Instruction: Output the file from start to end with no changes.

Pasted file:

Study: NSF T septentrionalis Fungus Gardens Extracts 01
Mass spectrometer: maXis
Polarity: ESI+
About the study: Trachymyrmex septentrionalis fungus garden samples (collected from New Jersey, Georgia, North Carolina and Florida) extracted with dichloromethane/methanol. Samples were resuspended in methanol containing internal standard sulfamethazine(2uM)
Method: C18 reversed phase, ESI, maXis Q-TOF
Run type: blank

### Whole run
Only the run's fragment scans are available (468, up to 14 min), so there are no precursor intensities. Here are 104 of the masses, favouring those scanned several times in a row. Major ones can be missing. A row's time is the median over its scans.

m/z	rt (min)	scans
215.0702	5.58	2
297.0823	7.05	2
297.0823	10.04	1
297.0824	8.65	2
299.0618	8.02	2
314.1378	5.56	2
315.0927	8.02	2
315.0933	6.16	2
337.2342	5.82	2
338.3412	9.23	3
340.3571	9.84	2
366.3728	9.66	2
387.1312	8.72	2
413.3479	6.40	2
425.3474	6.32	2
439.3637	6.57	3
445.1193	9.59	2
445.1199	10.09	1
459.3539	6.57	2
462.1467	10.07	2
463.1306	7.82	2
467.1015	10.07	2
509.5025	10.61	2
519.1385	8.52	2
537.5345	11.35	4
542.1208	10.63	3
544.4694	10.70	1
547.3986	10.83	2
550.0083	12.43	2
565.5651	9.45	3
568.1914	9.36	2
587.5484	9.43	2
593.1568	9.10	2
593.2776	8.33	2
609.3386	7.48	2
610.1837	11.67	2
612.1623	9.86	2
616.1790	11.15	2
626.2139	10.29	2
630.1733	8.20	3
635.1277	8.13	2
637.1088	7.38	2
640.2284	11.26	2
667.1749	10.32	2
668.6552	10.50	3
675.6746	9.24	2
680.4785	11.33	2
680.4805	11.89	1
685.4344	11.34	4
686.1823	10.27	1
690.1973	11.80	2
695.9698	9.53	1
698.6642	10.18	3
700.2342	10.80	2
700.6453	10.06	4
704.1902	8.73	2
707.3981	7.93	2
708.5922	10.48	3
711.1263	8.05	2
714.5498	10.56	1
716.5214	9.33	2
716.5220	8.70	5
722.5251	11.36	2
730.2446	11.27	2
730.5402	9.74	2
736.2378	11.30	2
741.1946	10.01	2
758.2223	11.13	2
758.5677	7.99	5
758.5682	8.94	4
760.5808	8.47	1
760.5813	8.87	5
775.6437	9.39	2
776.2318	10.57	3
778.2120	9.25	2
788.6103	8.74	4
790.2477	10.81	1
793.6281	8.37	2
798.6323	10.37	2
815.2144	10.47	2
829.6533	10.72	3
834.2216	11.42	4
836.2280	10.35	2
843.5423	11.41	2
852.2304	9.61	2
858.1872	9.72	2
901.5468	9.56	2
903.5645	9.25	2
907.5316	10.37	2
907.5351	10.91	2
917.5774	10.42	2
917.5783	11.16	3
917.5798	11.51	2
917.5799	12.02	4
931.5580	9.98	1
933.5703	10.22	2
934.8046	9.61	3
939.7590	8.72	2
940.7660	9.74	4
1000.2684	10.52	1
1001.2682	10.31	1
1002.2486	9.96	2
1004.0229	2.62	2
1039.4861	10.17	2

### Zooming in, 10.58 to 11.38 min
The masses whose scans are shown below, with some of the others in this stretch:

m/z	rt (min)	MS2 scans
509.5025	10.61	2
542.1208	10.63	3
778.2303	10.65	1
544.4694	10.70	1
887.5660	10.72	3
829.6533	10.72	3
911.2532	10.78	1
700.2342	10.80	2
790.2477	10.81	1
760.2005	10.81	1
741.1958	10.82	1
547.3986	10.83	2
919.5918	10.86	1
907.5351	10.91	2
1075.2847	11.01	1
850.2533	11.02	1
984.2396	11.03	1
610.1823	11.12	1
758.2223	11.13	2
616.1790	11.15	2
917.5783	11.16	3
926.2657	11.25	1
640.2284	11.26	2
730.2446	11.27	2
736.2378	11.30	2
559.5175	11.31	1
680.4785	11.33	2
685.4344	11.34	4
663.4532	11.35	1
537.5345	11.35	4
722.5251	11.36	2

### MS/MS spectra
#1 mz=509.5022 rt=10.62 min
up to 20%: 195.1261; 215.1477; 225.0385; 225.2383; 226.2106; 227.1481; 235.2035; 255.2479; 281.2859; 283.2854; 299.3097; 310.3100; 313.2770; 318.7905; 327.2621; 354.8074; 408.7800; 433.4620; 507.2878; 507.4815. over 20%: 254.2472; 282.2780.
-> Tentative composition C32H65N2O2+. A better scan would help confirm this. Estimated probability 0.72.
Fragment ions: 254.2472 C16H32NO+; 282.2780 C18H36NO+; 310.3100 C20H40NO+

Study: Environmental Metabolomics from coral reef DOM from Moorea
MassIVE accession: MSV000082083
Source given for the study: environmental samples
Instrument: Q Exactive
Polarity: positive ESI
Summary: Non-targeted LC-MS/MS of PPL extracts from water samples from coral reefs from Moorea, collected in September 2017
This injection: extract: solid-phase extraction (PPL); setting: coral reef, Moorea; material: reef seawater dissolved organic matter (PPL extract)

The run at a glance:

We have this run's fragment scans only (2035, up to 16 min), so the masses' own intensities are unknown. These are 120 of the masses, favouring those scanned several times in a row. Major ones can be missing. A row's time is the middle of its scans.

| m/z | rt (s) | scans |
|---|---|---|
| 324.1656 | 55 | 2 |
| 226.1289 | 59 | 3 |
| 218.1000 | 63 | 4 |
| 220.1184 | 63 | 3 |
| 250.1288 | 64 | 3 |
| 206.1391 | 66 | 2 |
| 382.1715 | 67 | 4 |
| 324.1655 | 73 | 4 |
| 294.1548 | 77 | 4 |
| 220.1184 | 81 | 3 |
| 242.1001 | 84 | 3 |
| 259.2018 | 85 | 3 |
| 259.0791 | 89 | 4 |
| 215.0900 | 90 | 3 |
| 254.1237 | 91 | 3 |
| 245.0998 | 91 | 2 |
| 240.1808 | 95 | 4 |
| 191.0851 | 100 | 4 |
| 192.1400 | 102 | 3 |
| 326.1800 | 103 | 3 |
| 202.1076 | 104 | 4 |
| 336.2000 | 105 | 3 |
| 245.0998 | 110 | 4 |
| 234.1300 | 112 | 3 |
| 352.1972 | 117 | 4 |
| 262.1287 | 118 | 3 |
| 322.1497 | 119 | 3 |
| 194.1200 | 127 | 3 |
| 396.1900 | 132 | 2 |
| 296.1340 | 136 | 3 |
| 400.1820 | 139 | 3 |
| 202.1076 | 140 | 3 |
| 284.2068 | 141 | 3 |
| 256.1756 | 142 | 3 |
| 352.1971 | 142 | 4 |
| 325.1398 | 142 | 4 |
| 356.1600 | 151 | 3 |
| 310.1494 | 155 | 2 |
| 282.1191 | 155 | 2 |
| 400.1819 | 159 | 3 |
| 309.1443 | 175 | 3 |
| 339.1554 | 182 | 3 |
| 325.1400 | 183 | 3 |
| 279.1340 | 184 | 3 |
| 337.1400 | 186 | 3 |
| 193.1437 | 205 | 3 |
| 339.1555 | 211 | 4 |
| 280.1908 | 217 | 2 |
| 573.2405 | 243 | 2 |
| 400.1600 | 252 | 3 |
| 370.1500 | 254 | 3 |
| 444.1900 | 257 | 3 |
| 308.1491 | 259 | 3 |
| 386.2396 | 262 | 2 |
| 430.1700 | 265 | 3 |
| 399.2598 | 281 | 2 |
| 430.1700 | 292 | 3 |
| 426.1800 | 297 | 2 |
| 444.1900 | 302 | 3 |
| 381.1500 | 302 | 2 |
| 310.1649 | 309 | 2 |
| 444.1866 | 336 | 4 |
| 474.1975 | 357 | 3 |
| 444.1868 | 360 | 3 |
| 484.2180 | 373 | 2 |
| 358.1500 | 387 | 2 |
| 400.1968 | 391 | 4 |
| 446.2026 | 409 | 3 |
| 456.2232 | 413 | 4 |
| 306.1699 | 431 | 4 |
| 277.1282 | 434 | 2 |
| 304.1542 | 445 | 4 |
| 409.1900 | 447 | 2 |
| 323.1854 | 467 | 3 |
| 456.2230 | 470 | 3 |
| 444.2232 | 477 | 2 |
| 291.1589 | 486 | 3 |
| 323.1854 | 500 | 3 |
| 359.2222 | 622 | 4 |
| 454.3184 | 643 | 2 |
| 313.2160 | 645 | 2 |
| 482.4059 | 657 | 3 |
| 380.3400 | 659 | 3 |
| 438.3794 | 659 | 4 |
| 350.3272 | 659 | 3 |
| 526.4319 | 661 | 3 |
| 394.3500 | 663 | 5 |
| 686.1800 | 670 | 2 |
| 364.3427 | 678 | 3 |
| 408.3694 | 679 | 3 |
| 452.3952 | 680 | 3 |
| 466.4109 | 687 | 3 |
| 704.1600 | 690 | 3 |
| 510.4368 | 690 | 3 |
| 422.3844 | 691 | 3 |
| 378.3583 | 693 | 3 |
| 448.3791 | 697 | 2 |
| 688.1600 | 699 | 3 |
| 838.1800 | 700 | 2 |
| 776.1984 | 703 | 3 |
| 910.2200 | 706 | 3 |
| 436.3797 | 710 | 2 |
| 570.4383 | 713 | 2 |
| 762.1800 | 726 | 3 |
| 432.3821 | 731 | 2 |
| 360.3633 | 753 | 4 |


Study: NSF T septentrionalis Fungus Gardens Extracts 01
Mass spectrometer: maXis
Polarity: ESI+
About the study: Trachymyrmex septentrionalis fungus garden samples (collected from New Jersey, Georgia, North Carolina and Florida) extracted with dichloromethane/methanol. Samples were resuspended in methanol containing internal standard sulfamethazine(2uM)
Method: C18 reversed phase, ESI, maXis Q-TOF
Run type: blank

### Whole run
Only the run's fragment scans are available (468, up to 14 min), so there are no precursor intensities. Here are 104 of the masses, favouring those scanned several times in a row. Major ones can be missing. A row's time is the median over its scans.

m/z	rt (min)	scans
215.0702	5.58	2
297.0823	7.05	2
297.0823	10.04	1
297.0824	8.65	2
299.0618	8.02	2
314.1378	5.56	2
315.0927	8.02	2
315.0933	6.16	2
337.2342	5.82	2
338.3412	9.23	3
340.3571	9.84	2
366.3728	9.66	2
387.1312	8.72	2
413.3479	6.40	2
425.3474	6.32	2
439.3637	6.57	3
445.1193	9.59	2
445.1199	10.09	1
459.3539	6.57	2
462.1467	10.07	2
463.1306	7.82	2
467.1015	10.07	2
509.5025	10.61	2
519.1385	8.52	2
537.5345	11.35	4
542.1208	10.63	3
544.4694	10.70	1
547.3986	10.83	2
550.0083	12.43	2
565.5651	9.45	3
568.1914	9.36	2
587.5484	9.43	2
593.1568	9.10	2
593.2776	8.33	2
609.3386	7.48	2
610.1837	11.67	2
612.1623	9.86	2
616.1790	11.15	2
626.2139	10.29	2
630.1733	8.20	3
635.1277	8.13	2
637.1088	7.38	2
640.2284	11.26	2
667.1749	10.32	2
668.6552	10.50	3
675.6746	9.24	2
680.4785	11.33	2
680.4805	11.89	1
685.4344	11.34	4
686.1823	10.27	1
690.1973	11.80	2
695.9698	9.53	1
698.6642	10.18	3
700.2342	10.80	2
700.6453	10.06	4
704.1902	8.73	2
707.3981	7.93	2
708.5922	10.48	3
711.1263	8.05	2
714.5498	10.56	1
716.5214	9.33	2
716.5220	8.70	5
722.5251	11.36	2
730.2446	11.27	2
730.5402	9.74	2
736.2378	11.30	2
741.1946	10.01	2
758.2223	11.13	2
758.5677	7.99	5
758.5682	8.94	4
760.5808	8.47	1
760.5813	8.87	5
775.6437	9.39	2
776.2318	10.57	3
778.2120	9.25	2
788.6103	8.74	4
790.2477	10.81	1
793.6281	8.37	2
798.6323	10.37	2
815.2144	10.47	2
829.6533	10.72	3
834.2216	11.42	4
836.2280	10.35	2
843.5423	11.41	2
852.2304	9.61	2
858.1872	9.72	2
901.5468	9.56	2
903.5645	9.25	2
907.5316	10.37	2
907.5351	10.91	2
917.5774	10.42	2
917.5783	11.16	3
917.5798	11.51	2
917.5799	12.02	4
931.5580	9.98	1
933.5703	10.22	2
934.8046	9.61	3
939.7590	8.72	2
940.7660	9.74	4
1000.2684	10.52	1
1001.2682	10.31	1
1002.2486	9.96	2
1004.0229	2.62	2
1039.4861	10.17	2

### Zooming in, 10.58 to 11.38 min
The masses whose scans are shown below, with some of the others in this stretch:

m/z	rt (min)	MS2 scans
509.5025	10.61	2
542.1208	10.63	3
778.2303	10.65	1
544.4694	10.70	1
887.5660	10.72	3
829.6533	10.72	3
911.2532	10.78	1
700.2342	10.80	2
790.2477	10.81	1
760.2005	10.81	1
741.1958	10.82	1
547.3986	10.83	2
919.5918	10.86	1
907.5351	10.91	2
1075.2847	11.01	1
850.2533	11.02	1
984.2396	11.03	1
610.1823	11.12	1
758.2223	11.13	2
616.1790	11.15	2
917.5783	11.16	3
926.2657	11.25	1
640.2284	11.26	2
730.2446	11.27	2
736.2378	11.30	2
559.5175	11.31	1
680.4785	11.33	2
685.4344	11.34	4
663.4532	11.35	1
537.5345	11.35	4
722.5251	11.36	2

### MS/MS spectra
#1 mz=509.5022 rt=10.62 min
up to 20%: 195.1261; 215.1477; 225.0385; 225.2383; 226.2106; 227.1481; 235.2035; 255.2479; 281.2859; 283.2854; 299.3097; 310.3100; 313.2770; 318.7905; 327.2621; 354.8074; 408.7800; 433.4620; 507.2878; 507.4815. over 20%: 254.2472; 282.2780.
-> Tentative composition C32H65N2O2+. A better scan would help confirm this. Estimated probability 0.72.
Fragment ions: 254.2472 C16H32NO+; 282.2780 C18H36NO+; 310.3100 C20H40NO+

Study: Environmental Metabolomics from coral reef DOM from Moorea
MassIVE accession: MSV000082083
Source given for the study: environmental samples
Instrument: Q Exactive
Polarity: positive ESI
Summary: Non-targeted LC-MS/MS of PPL extracts from water samples from coral reefs from Moorea, collected in September 2017
This injection: extract: solid-phase extraction (PPL); setting: coral reef, Moorea; material: reef seawater dissolved organic matter (PPL extract)

The run at a glance:

We have this run's fragment scans only (2035, up to 16 min), so the masses' own intensities are unknown. These are 120 of the masses, favouring those scanned several times in a row. Major ones can be missing. A row's time is the middle of its scans.

| m/z | rt (s) | scans |
|---|---|---|
| 324.1656 | 55 | 2 |
| 226.1289 | 59 | 3 |
| 218.1000 | 63 | 4 |
| 220.1184 | 63 | 3 |
| 250.1288 | 64 | 3 |
| 206.1391 | 66 | 2 |
| 382.1715 | 67 | 4 |
| 324.1655 | 73 | 4 |
| 294.1548 | 77 | 4 |
| 220.1184 | 81 | 3 |
| 242.1001 | 84 | 3 |
| 259.2018 | 85 | 3 |
| 259.0791 | 89 | 4 |
| 215.0900 | 90 | 3 |
| 254.1237 | 91 | 3 |
| 245.0998 | 91 | 2 |
| 240.1808 | 95 | 4 |
| 191.0851 | 100 | 4 |
| 192.1400 | 102 | 3 |
| 326.1800 | 103 | 3 |
| 202.1076 | 104 | 4 |
| 336.2000 | 105 | 3 |
| 245.0998 | 110 | 4 |
| 234.1300 | 112 | 3 |
| 352.1972 | 117 | 4 |
| 262.1287 | 118 | 3 |
| 322.1497 | 119 | 3 |
| 194.1200 | 127 | 3 |
| 396.1900 | 132 | 2 |
| 296.1340 | 136 | 3 |
| 400.1820 | 139 | 3 |
| 202.1076 | 140 | 3 |
| 284.2068 | 141 | 3 |
| 256.1756 | 142 | 3 |
| 352.1971 | 142 | 4 |
| 325.1398 | 142 | 4 |
| 356.1600 | 151 | 3 |
| 310.1494 | 155 | 2 |
| 282.1191 | 155 | 2 |
| 400.1819 | 159 | 3 |
| 309.1443 | 175 | 3 |
| 339.1554 | 182 | 3 |
| 325.1400 | 183 | 3 |
| 279.1340 | 184 | 3 |
| 337.1400 | 186 | 3 |
| 193.1437 | 205 | 3 |
| 339.1555 | 211 | 4 |
| 280.1908 | 217 | 2 |
| 573.2405 | 243 | 2 |
| 400.1600 | 252 | 3 |
| 370.1500 | 254 | 3 |
| 444.1900 | 257 | 3 |
| 308.1491 | 259 | 3 |
| 386.2396 | 262 | 2 |
| 430.1700 | 265 | 3 |
| 399.2598 | 281 | 2 |
| 430.1700 | 292 | 3 |
| 426.1800 | 297 | 2 |
| 444.1900 | 302 | 3 |
| 381.1500 | 302 | 2 |
| 310.1649 | 309 | 2 |
| 444.1866 | 336 | 4 |
| 474.1975 | 357 | 3 |
| 444.1868 | 360 | 3 |
| 484.2180 | 373 | 2 |
| 358.1500 | 387 | 2 |
| 400.1968 | 391 | 4 |
| 446.2026 | 409 | 3 |
| 456.2232 | 413 | 4 |
| 306.1699 | 431 | 4 |
| 277.1282 | 434 | 2 |
| 304.1542 | 445 | 4 |
| 409.1900 | 447 | 2 |
| 323.1854 | 467 | 3 |
| 456.2230 | 470 | 3 |
| 444.2232 | 477 | 2 |
| 291.1589 | 486 | 3 |
| 323.1854 | 500 | 3 |
| 359.2222 | 622 | 4 |
| 454.3184 | 643 | 2 |
| 313.2160 | 645 | 2 |
| 482.4059 | 657 | 3 |
| 380.3400 | 659 | 3 |
| 438.3794 | 659 | 4 |
| 350.3272 | 659 | 3 |
| 526.4319 | 661 | 3 |
| 394.3500 | 663 | 5 |
| 686.1800 | 670 | 2 |
| 364.3427 | 678 | 3 |
| 408.3694 | 679 | 3 |
| 452.3952 | 680 | 3 |
| 466.4109 | 687 | 3 |
| 704.1600 | 690 | 3 |
| 510.4368 | 690 | 3 |
| 422.3844 | 691 | 3 |
| 378.3583 | 693 | 3 |
| 448.3791 | 697 | 2 |
| 688.1600 | 699 | 3 |
| 838.1800 | 700 | 2 |
| 776.1984 | 703 | 3 |
| 910.2200 | 706 | 3 |
| 436.3797 | 710 | 2 |
| 570.4383 | 713 | 2 |
| 762.1800 | 726 | 3 |
| 432.3821 | 731 | 2 |
| 360.3633 | 753 | 4 |